Matchup: Davis vs. Chalmers

Melo vs. LeBron | Chandler vs. Anthony | Amare vs. Bosh | Bench vs. Bench

Davis vs. Chalmers | Shumpert vs. Wade

WHERE DAVIS CAN EXCEL: Baron Davis can use his 6-3, 215-pound body to keep Mario Chalmers at bay, allowing him more visibility to see the court and set up his teammates, especially off of the pick-and-roll. In addition, his size will be able to get him into the paint several times during the game and make plays closer to the basket, especially getting Amare Stoudemire and Tyson Chandler feeds inside. Also, because the Heat are one of the worst teams defending 3-pointers -- they try to leverage their athleticism on the wings to create turnovers and fireworks in the open court, but when their energy is sapped, their perimeter rotations slack -- Davis should get some open outside looks and knock them down (he's a career 32.0 percent from downtown). Overall, while Davis is lacking some explosiveness due to his sore right hamstring, he's a veteran and crafty playmaker-- he's been to the playoffs six times -- who will help the Knicks' young guys maintain their composure during a very intense series, whether he's playing or on the bench. His keen eye and wise words will come in handy.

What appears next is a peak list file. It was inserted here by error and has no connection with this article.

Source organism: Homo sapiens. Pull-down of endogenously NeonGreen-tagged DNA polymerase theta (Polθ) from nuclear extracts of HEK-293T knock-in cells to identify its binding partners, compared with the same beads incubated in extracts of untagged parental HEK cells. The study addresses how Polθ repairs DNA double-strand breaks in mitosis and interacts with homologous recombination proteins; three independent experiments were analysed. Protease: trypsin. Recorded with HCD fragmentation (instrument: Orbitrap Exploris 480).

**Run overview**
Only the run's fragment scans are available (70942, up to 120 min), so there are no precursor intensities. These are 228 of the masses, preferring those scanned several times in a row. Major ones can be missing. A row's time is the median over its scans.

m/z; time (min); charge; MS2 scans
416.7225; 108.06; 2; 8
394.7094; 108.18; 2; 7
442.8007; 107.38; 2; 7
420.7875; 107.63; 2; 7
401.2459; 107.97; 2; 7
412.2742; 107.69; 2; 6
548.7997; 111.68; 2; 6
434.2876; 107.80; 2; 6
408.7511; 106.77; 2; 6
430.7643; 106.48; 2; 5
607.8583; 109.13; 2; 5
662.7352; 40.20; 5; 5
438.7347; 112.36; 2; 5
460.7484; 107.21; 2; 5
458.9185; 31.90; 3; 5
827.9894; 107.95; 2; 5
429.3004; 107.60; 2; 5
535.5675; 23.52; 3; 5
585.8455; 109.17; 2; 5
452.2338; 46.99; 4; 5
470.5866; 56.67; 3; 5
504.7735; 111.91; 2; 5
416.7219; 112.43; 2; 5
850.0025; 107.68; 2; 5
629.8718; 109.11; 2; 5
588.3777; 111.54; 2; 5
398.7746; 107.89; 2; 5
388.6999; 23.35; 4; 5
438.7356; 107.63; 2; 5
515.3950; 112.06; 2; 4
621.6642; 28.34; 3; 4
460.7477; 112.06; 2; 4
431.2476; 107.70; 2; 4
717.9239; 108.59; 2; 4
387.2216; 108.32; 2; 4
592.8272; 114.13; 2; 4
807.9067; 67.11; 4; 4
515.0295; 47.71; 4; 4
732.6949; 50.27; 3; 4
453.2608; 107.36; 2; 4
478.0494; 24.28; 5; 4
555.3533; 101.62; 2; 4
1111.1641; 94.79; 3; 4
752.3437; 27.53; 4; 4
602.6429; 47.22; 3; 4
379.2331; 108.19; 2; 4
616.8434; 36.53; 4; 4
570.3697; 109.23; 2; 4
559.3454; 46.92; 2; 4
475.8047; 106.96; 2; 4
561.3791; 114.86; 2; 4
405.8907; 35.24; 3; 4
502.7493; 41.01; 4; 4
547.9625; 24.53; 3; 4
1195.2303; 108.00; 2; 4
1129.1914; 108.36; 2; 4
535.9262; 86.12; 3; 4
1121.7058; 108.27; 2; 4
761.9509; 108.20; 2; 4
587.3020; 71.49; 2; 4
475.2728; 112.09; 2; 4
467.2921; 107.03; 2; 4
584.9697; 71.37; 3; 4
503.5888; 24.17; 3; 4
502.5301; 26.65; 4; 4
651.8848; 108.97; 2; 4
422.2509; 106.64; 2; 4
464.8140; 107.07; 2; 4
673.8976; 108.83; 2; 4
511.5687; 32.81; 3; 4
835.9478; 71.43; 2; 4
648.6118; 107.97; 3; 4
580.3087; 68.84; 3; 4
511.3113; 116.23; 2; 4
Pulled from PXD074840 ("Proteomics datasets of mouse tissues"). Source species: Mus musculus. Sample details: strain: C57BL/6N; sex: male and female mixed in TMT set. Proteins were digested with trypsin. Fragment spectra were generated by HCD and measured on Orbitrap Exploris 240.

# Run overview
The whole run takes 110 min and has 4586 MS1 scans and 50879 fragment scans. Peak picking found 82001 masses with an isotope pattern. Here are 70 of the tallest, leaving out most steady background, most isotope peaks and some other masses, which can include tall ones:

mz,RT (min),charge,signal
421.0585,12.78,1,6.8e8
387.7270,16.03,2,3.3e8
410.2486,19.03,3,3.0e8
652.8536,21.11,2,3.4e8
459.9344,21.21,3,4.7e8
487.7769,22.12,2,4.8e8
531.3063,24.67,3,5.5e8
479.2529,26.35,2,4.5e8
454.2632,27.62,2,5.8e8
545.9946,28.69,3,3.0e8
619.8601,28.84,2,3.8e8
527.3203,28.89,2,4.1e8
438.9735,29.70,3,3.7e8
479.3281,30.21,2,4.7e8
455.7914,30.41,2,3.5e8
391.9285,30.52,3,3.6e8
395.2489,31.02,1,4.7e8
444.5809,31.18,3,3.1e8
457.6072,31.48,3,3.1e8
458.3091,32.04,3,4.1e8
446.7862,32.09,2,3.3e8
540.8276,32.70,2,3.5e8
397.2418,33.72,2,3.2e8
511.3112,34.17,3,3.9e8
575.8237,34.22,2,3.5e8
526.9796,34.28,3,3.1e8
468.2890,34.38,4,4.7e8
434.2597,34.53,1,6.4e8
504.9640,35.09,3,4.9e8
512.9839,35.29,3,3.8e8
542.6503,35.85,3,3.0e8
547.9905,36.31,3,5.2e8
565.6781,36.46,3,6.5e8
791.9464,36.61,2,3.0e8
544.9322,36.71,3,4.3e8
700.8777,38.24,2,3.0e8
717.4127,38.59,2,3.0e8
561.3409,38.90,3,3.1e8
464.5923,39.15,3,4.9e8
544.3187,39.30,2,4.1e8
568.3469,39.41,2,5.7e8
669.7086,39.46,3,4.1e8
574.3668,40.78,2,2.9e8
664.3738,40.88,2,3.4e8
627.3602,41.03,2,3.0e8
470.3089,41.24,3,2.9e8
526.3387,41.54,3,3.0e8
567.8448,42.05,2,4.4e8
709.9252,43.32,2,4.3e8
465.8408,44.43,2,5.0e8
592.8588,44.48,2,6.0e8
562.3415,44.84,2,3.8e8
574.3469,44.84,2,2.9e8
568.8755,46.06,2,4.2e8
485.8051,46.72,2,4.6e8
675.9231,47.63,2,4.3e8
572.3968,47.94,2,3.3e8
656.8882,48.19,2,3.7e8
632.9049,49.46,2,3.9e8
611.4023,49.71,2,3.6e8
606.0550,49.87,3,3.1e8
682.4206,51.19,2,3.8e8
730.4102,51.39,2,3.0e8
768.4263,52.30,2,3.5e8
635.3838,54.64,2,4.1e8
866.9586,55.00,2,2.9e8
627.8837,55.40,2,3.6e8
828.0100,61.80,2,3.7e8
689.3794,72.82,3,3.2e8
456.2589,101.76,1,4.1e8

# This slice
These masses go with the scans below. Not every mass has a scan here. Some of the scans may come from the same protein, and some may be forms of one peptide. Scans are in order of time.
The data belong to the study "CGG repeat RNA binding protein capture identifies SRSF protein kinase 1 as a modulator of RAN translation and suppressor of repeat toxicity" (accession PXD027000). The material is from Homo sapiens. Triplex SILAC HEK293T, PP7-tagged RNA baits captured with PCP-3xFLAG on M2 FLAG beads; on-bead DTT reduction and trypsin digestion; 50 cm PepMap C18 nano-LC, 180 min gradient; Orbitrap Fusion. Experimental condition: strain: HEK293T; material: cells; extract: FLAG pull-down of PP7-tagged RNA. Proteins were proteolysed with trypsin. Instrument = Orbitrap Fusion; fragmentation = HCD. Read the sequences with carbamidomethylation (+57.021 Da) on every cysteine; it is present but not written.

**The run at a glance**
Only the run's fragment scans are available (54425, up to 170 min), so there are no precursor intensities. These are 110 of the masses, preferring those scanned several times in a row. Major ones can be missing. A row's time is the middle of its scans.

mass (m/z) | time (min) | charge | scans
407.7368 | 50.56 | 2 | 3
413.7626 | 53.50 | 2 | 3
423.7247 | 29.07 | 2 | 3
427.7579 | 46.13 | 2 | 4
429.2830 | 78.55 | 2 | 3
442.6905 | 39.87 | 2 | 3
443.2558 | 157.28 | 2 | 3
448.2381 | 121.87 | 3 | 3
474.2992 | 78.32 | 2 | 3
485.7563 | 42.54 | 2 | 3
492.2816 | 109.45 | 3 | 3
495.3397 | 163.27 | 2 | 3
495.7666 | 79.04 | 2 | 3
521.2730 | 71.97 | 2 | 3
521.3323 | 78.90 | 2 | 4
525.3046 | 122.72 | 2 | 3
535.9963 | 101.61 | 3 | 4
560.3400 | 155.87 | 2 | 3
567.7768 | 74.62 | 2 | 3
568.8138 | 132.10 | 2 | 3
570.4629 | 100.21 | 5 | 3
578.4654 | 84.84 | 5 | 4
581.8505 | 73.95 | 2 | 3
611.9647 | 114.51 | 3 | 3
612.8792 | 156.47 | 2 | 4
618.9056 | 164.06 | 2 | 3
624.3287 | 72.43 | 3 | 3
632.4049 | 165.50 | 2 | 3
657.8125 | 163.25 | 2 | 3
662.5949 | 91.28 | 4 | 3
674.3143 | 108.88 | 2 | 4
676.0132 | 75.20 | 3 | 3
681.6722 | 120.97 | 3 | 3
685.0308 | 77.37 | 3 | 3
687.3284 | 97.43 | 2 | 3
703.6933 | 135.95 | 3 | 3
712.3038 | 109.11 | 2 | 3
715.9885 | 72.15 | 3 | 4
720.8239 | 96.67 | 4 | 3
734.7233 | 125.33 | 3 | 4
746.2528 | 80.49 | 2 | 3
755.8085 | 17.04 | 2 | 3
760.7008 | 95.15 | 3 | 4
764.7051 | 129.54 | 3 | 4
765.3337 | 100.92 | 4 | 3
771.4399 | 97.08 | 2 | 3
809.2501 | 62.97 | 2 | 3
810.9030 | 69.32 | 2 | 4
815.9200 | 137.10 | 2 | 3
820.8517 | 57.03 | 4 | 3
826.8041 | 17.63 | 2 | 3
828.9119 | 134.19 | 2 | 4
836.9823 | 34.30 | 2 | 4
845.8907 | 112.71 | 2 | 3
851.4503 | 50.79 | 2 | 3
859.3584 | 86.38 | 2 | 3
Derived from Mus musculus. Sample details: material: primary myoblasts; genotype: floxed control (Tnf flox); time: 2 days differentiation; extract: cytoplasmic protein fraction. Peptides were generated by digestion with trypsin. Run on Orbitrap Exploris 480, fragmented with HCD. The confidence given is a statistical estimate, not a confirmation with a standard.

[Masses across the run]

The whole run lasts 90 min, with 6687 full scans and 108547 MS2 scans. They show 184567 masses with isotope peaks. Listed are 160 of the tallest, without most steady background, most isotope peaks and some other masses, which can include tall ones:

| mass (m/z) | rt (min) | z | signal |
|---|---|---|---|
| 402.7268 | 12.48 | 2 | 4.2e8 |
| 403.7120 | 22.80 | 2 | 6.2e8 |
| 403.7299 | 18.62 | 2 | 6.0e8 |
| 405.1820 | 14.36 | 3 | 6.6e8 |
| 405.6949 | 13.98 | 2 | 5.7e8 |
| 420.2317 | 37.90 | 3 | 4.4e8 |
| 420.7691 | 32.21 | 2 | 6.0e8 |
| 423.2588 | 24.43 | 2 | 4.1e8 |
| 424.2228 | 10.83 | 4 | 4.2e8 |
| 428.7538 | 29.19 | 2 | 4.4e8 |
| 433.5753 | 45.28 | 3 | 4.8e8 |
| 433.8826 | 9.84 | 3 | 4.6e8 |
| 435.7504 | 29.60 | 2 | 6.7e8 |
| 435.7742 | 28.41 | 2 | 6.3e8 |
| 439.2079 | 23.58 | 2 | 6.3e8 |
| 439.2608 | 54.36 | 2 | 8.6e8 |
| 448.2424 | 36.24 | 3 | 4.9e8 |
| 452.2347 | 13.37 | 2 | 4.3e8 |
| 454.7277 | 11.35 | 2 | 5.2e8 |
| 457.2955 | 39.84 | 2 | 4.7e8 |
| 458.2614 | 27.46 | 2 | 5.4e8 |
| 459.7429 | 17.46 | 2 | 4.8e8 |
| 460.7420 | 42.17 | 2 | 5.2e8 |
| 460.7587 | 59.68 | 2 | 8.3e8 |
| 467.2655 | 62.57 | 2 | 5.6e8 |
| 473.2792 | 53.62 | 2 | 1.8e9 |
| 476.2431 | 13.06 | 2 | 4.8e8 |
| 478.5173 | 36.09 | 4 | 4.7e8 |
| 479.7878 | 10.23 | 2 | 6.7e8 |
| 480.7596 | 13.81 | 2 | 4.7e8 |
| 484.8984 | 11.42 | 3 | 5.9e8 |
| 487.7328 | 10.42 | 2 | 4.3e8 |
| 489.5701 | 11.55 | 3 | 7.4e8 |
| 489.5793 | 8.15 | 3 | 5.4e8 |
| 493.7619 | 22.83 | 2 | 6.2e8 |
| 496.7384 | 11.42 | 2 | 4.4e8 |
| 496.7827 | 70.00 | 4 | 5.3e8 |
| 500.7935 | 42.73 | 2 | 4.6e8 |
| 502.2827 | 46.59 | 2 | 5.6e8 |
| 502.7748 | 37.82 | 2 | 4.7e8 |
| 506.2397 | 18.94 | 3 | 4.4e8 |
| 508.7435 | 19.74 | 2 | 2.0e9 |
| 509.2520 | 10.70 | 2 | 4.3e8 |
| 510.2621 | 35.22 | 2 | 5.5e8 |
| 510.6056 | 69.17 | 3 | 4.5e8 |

WHERE DAVIS MAY STRUGGLE: Two main things, with the first being his health. While Davis will be able to put in strong first quarters, which he's been doing lately, he'll sore right hamstring will get the better of him as the game progresses, especially because it's the playoffs where the intensity and physical contact will be much higher. Speaking to this point -- this is the second thing -- the Heat's pick-and-roll defense is one of the best in the league. Their perimeter athleticism is just too good, anchored by Dwyane Wade and LeBron James. And don't forget about center Joel Anthony, who moves in every direction like a crab. He's the most underrated element of the Heat's P&R D. The Heat have a defensive system that thrives on air-tight rotations and aggressively disrupting the pick-and-roll ball-handler (in this case, Davis). Chalmers will, of course, get the one-on-one assignment at first, but guarding Davis will be a team-wide effort.

ADVANTAGE: Heat. It comes down to one main thing: health. Chalmers can start, play and finish games. Down the stretch, Chalmers has the ability to make big 3-point shots (his accuracy from beyond the arc is a career-high 38.9 percent this season), but Davis could likely be sitting for most of the fourth quarter, with J.R. Smith taking his place at point guard. And that's a position where he can do some damage, and one that Mike Woodson feels comfortable with.